• tenisu テニス
    Tennis.
  • kooto コート
    Court.
  • tenisukooto テニスコート
    tenisu kooto テニス・コート
    Tennis court.

This usage of the middle dot is specially common in names of foreign (non-Japanese) people. Another case is titles of anime that contain English words.
  • Detoroito Metaru Shithi デトロイト・メタル・シティ
    Detroit Metal City.

    Descriptions and Titles

    Sometimes, a middle dot may come after a title, or some other sort of introductory phrase for someone, before an appositive, etc. That is, you have a description, a pause, and then the name of who or what you're describing. For example:
    • dai maou, Satan 大魔王・サタン
      The Great Demon King, Satan.

    I want to remind you that how you translate the middle dot varies. I mean, in this case, appositives and all, it seems like a matter of course that you'd put a comma in there. After all, everybody's used to putting commas before appositives, right? Commas, appositives, they always go together. Like, my good old friend (comma goes here) appositive, whom I've known ever since... to be honest I learned the word appositive today.

    Anyway, you could also translate it with colons, because you can put colons before appositives, instead of putting commas, and everybody knows putting colons instead of commas makes people think you know punctuate stuff. For example:
    • Dai Maou: Satan 大魔王・サタン
      The Great Demon King: Satan.

    Prefixes

    Sometimes, a description may include a prefix. Like "former," moto 元, or "current," gen 現, etc. And sometimes, those prefixes get separated by a middle dot. An example:
    • Shin Megami Tensei 真・女神転生
      True Goddess Reincarnation.

    Now that one in particular is particularly a pain in the ass, because: "True Goddess Reincarnation" sounds like there's a goddess, who's been reincarnated, but that's not the "true goddess," that's some fake ass goddess, and now we're gonna reincarnate the right one, the one true goddess. However, from the placement of the punctuation, you can see "true," shin 真, is modifying not "goddess," megami 女神, but the whole phrase, megami tensei 女神転生, "goddess reincarnation." So it's more like True Reincarnation of the Goddess. Implying the other reincarnation wasn't true enough and this is the truer one or something like that.

    moto mahou shoujo: Uno Sayori. Former Magical Girl: Uno Sayori. Example of the middle dot in Japanese from the manga Mahou Shoujo: Ore 魔法少女 俺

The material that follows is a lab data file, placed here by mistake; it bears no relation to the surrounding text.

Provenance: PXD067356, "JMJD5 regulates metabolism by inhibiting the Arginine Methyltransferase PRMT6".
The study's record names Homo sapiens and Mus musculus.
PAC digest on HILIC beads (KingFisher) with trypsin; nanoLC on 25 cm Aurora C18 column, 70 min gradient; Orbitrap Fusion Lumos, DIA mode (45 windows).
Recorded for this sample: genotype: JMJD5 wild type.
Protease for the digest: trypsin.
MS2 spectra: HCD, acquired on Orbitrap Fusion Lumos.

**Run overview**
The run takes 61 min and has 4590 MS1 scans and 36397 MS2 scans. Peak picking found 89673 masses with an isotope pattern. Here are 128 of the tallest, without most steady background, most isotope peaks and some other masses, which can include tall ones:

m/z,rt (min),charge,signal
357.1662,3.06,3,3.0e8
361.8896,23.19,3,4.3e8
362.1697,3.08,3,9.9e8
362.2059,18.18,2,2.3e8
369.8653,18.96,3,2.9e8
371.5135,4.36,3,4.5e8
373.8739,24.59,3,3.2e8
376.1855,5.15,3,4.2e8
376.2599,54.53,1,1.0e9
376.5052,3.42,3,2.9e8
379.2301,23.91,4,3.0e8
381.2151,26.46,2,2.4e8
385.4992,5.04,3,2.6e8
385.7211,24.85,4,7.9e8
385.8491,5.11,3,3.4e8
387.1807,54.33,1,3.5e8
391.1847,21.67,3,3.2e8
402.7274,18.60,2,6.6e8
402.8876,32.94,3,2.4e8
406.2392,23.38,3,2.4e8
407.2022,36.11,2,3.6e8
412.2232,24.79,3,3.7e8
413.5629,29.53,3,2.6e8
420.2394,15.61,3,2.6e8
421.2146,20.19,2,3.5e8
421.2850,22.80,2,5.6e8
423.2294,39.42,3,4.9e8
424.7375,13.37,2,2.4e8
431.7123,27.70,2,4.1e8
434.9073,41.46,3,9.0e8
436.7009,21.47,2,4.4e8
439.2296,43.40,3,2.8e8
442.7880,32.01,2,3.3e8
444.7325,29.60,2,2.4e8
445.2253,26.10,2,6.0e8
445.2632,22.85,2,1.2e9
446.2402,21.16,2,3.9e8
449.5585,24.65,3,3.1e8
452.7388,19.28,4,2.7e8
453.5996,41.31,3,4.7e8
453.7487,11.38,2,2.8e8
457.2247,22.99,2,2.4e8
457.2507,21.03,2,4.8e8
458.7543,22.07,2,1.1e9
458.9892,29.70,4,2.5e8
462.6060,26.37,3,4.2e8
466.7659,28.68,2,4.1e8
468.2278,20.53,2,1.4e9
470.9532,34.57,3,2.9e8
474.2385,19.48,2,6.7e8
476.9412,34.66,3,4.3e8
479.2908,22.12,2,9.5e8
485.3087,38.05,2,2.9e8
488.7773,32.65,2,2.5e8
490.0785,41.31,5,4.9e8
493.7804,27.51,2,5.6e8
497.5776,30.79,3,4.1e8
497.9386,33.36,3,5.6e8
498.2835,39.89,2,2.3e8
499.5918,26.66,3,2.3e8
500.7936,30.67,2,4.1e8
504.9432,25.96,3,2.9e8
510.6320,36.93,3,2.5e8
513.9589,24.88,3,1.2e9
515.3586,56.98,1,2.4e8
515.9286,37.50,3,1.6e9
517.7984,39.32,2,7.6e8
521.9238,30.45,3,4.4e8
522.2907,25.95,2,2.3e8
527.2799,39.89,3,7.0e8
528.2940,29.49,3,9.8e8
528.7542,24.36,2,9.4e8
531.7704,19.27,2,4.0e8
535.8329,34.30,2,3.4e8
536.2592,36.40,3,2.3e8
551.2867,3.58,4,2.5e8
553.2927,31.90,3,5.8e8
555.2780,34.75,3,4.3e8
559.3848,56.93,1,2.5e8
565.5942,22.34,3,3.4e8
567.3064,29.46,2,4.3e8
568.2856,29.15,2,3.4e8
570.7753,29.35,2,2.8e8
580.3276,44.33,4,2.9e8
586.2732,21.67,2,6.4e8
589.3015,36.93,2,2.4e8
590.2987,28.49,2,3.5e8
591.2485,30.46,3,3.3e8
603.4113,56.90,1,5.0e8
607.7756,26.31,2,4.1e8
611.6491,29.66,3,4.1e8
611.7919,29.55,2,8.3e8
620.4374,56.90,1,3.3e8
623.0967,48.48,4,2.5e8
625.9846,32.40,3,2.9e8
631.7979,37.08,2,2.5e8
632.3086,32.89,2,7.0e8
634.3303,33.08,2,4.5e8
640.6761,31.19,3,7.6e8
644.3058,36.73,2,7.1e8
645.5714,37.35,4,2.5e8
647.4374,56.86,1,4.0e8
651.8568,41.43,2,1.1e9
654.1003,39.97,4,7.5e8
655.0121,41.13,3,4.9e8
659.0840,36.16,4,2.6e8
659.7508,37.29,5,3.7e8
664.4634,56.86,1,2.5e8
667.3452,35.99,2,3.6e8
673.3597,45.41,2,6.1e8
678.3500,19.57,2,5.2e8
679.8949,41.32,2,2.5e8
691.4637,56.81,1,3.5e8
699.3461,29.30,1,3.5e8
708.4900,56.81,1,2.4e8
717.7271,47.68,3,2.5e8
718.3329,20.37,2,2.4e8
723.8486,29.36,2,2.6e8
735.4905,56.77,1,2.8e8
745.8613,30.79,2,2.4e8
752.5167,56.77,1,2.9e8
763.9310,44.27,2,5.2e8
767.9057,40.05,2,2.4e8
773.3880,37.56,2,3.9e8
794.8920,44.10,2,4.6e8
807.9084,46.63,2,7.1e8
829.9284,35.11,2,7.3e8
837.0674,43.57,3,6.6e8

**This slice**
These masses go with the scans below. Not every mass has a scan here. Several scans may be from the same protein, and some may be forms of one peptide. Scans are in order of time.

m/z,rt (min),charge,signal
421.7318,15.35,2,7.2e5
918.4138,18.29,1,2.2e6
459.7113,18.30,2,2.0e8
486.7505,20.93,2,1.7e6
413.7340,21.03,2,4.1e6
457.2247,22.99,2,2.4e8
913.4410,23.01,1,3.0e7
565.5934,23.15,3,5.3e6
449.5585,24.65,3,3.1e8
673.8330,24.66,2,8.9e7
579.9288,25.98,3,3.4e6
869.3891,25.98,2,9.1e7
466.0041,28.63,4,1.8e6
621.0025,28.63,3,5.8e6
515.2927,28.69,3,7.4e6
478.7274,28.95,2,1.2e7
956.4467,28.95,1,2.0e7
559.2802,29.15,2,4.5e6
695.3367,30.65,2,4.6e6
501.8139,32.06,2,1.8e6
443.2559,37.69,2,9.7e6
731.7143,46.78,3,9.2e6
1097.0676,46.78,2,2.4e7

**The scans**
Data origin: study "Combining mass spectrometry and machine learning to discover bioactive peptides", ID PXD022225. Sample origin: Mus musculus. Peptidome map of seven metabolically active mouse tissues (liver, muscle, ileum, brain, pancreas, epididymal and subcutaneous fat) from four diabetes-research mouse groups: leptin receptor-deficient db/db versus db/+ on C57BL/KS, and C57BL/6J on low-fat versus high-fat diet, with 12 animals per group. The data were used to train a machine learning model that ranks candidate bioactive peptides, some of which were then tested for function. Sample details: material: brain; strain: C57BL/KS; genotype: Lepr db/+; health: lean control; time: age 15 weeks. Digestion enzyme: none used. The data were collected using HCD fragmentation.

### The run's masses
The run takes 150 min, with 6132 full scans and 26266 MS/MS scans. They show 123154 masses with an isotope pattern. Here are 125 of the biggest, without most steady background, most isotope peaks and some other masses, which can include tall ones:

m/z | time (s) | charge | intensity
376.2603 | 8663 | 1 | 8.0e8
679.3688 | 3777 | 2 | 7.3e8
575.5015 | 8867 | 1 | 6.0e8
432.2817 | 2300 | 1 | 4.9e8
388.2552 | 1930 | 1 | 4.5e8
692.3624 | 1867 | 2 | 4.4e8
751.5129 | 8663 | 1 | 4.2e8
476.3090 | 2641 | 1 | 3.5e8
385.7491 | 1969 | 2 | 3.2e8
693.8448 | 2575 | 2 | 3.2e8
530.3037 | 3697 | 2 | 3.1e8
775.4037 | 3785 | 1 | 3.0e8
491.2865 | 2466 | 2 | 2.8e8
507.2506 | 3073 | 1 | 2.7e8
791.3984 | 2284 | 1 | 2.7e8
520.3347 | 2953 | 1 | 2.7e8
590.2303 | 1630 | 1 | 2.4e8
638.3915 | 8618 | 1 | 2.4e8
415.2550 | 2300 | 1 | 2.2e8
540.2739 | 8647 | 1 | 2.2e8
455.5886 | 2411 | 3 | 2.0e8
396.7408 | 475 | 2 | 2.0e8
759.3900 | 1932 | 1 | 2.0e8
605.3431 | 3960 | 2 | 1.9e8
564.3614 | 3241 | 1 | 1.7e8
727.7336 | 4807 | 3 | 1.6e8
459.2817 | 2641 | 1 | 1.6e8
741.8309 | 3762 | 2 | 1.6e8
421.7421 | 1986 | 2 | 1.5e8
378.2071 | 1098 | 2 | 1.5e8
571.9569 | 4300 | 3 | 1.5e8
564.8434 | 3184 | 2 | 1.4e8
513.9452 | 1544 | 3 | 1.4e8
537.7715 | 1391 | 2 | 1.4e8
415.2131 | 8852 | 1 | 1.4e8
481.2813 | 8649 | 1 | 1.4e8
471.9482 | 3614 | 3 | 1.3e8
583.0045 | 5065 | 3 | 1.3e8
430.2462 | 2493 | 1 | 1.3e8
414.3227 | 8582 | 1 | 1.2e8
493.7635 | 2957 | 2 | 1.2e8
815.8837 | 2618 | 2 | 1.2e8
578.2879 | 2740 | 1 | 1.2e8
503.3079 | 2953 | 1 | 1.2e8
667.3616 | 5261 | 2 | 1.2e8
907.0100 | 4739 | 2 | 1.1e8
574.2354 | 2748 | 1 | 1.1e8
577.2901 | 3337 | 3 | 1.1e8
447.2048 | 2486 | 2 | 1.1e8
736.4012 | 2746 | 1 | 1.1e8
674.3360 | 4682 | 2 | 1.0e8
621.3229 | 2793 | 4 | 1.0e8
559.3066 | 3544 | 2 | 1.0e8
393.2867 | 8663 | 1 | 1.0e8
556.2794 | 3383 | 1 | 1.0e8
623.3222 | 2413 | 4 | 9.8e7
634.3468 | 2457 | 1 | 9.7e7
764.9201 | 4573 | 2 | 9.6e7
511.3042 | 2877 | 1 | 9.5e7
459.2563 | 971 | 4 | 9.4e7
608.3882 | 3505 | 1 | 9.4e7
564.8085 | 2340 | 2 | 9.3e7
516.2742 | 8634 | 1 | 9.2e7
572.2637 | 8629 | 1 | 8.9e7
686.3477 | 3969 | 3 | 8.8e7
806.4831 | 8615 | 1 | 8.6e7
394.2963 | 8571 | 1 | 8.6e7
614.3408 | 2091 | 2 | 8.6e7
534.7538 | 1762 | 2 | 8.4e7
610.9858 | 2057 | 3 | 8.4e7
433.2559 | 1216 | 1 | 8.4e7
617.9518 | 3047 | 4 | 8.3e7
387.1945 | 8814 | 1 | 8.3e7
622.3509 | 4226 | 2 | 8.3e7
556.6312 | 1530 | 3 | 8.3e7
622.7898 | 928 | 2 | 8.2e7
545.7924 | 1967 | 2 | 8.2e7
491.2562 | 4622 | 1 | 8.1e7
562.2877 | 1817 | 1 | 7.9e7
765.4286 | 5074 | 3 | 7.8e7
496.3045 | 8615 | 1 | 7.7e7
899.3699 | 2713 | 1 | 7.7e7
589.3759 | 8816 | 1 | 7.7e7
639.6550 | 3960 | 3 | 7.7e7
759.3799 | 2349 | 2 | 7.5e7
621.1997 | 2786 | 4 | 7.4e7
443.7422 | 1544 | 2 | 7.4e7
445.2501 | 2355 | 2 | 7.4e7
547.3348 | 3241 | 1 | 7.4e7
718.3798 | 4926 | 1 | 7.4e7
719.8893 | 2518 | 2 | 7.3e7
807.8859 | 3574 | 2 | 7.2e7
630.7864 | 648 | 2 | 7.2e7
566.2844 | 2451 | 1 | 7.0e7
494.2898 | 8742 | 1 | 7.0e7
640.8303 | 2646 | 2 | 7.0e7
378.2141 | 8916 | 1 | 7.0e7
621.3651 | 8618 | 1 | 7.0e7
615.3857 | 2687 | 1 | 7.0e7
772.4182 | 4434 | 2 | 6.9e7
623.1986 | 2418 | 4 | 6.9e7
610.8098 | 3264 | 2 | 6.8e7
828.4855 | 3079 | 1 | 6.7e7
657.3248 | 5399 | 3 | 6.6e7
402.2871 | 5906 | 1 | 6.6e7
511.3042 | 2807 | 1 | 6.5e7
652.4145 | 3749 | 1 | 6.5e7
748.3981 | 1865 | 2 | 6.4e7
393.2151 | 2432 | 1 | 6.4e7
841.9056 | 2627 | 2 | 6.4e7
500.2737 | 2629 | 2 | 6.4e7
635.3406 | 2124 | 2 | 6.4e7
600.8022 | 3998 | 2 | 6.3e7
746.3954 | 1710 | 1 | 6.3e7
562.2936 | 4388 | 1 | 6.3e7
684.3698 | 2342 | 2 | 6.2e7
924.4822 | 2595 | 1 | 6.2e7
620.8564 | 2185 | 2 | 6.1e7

Space Equivalency

    In some rare cases spaces are used instead of middle dots for such descriptive titles. For example:
    • Mahou Shoujo: Ore 魔法少女 俺.
      Magical Girl: Ore.

    Ellipsis

    Sometimes, the middle dot may be used to make an ellipsis.

    For those not familiar with the word, an ellipsis is those three dots.

    You know, those...

    ...

    ...

    Yeah those... up there!

    Like this: ・・・

    Generally they're written as three dots or multiples of three. Like six dots ・・・・・・, or nine dots ・・・・・・・・・, etc. Just like we do in English.

    By the way, in Japanese the "ellipsis" is called a riidaa リーダー, literally a "leader," because it looks like it's leading somewhere....... somewhere distant............ who knows where............

    Other Usage

    The middle dot can also be seen used in other ways sometimes that don't fit in the above.

    For example, the middle dot can introduce a pause between letters to hint they're separated as an abbreviation.
    • N.H.K ni Youkoso! N・H・Kにようこそ!
      Welcome to the N.H.K!
    • Nihon Hikikomori Kyoukai 日本ひきこもり協会
      Japanese Shut-in Association.

    The middle dot may be used as bullet points, because, you know, it looks like a bullet point.

    ・ The middle dot may be used to separate parts of a date or time, like year, month and day, for example.
    ・ The middle dot may be used in place of dashes or other punctuation in vertical writing.
    ・ The middle dot may be used as a decimal separator. For example: 三・一四 is 3.14.

    How to Type

    Finally, how to type the middle dot in Japanese.

    The / key (slash) is the easiest way, as it normally types a ・ in Japanese IMEs. Note that this would be if your physical keyboard has an English layout. I, for example, have a Brazilian keyboard, so ; (semicolon) is the physical key that creates a middle dot.

    If those keys don't work just smash your keyboard until you find the key that work. And if even then it doesn't work, type nakaguro なかぐろ and press space a couple of times that the IME should convert it to a middle dot eventually maybe.

    If all fails just google the damn thing and copy-paste the character.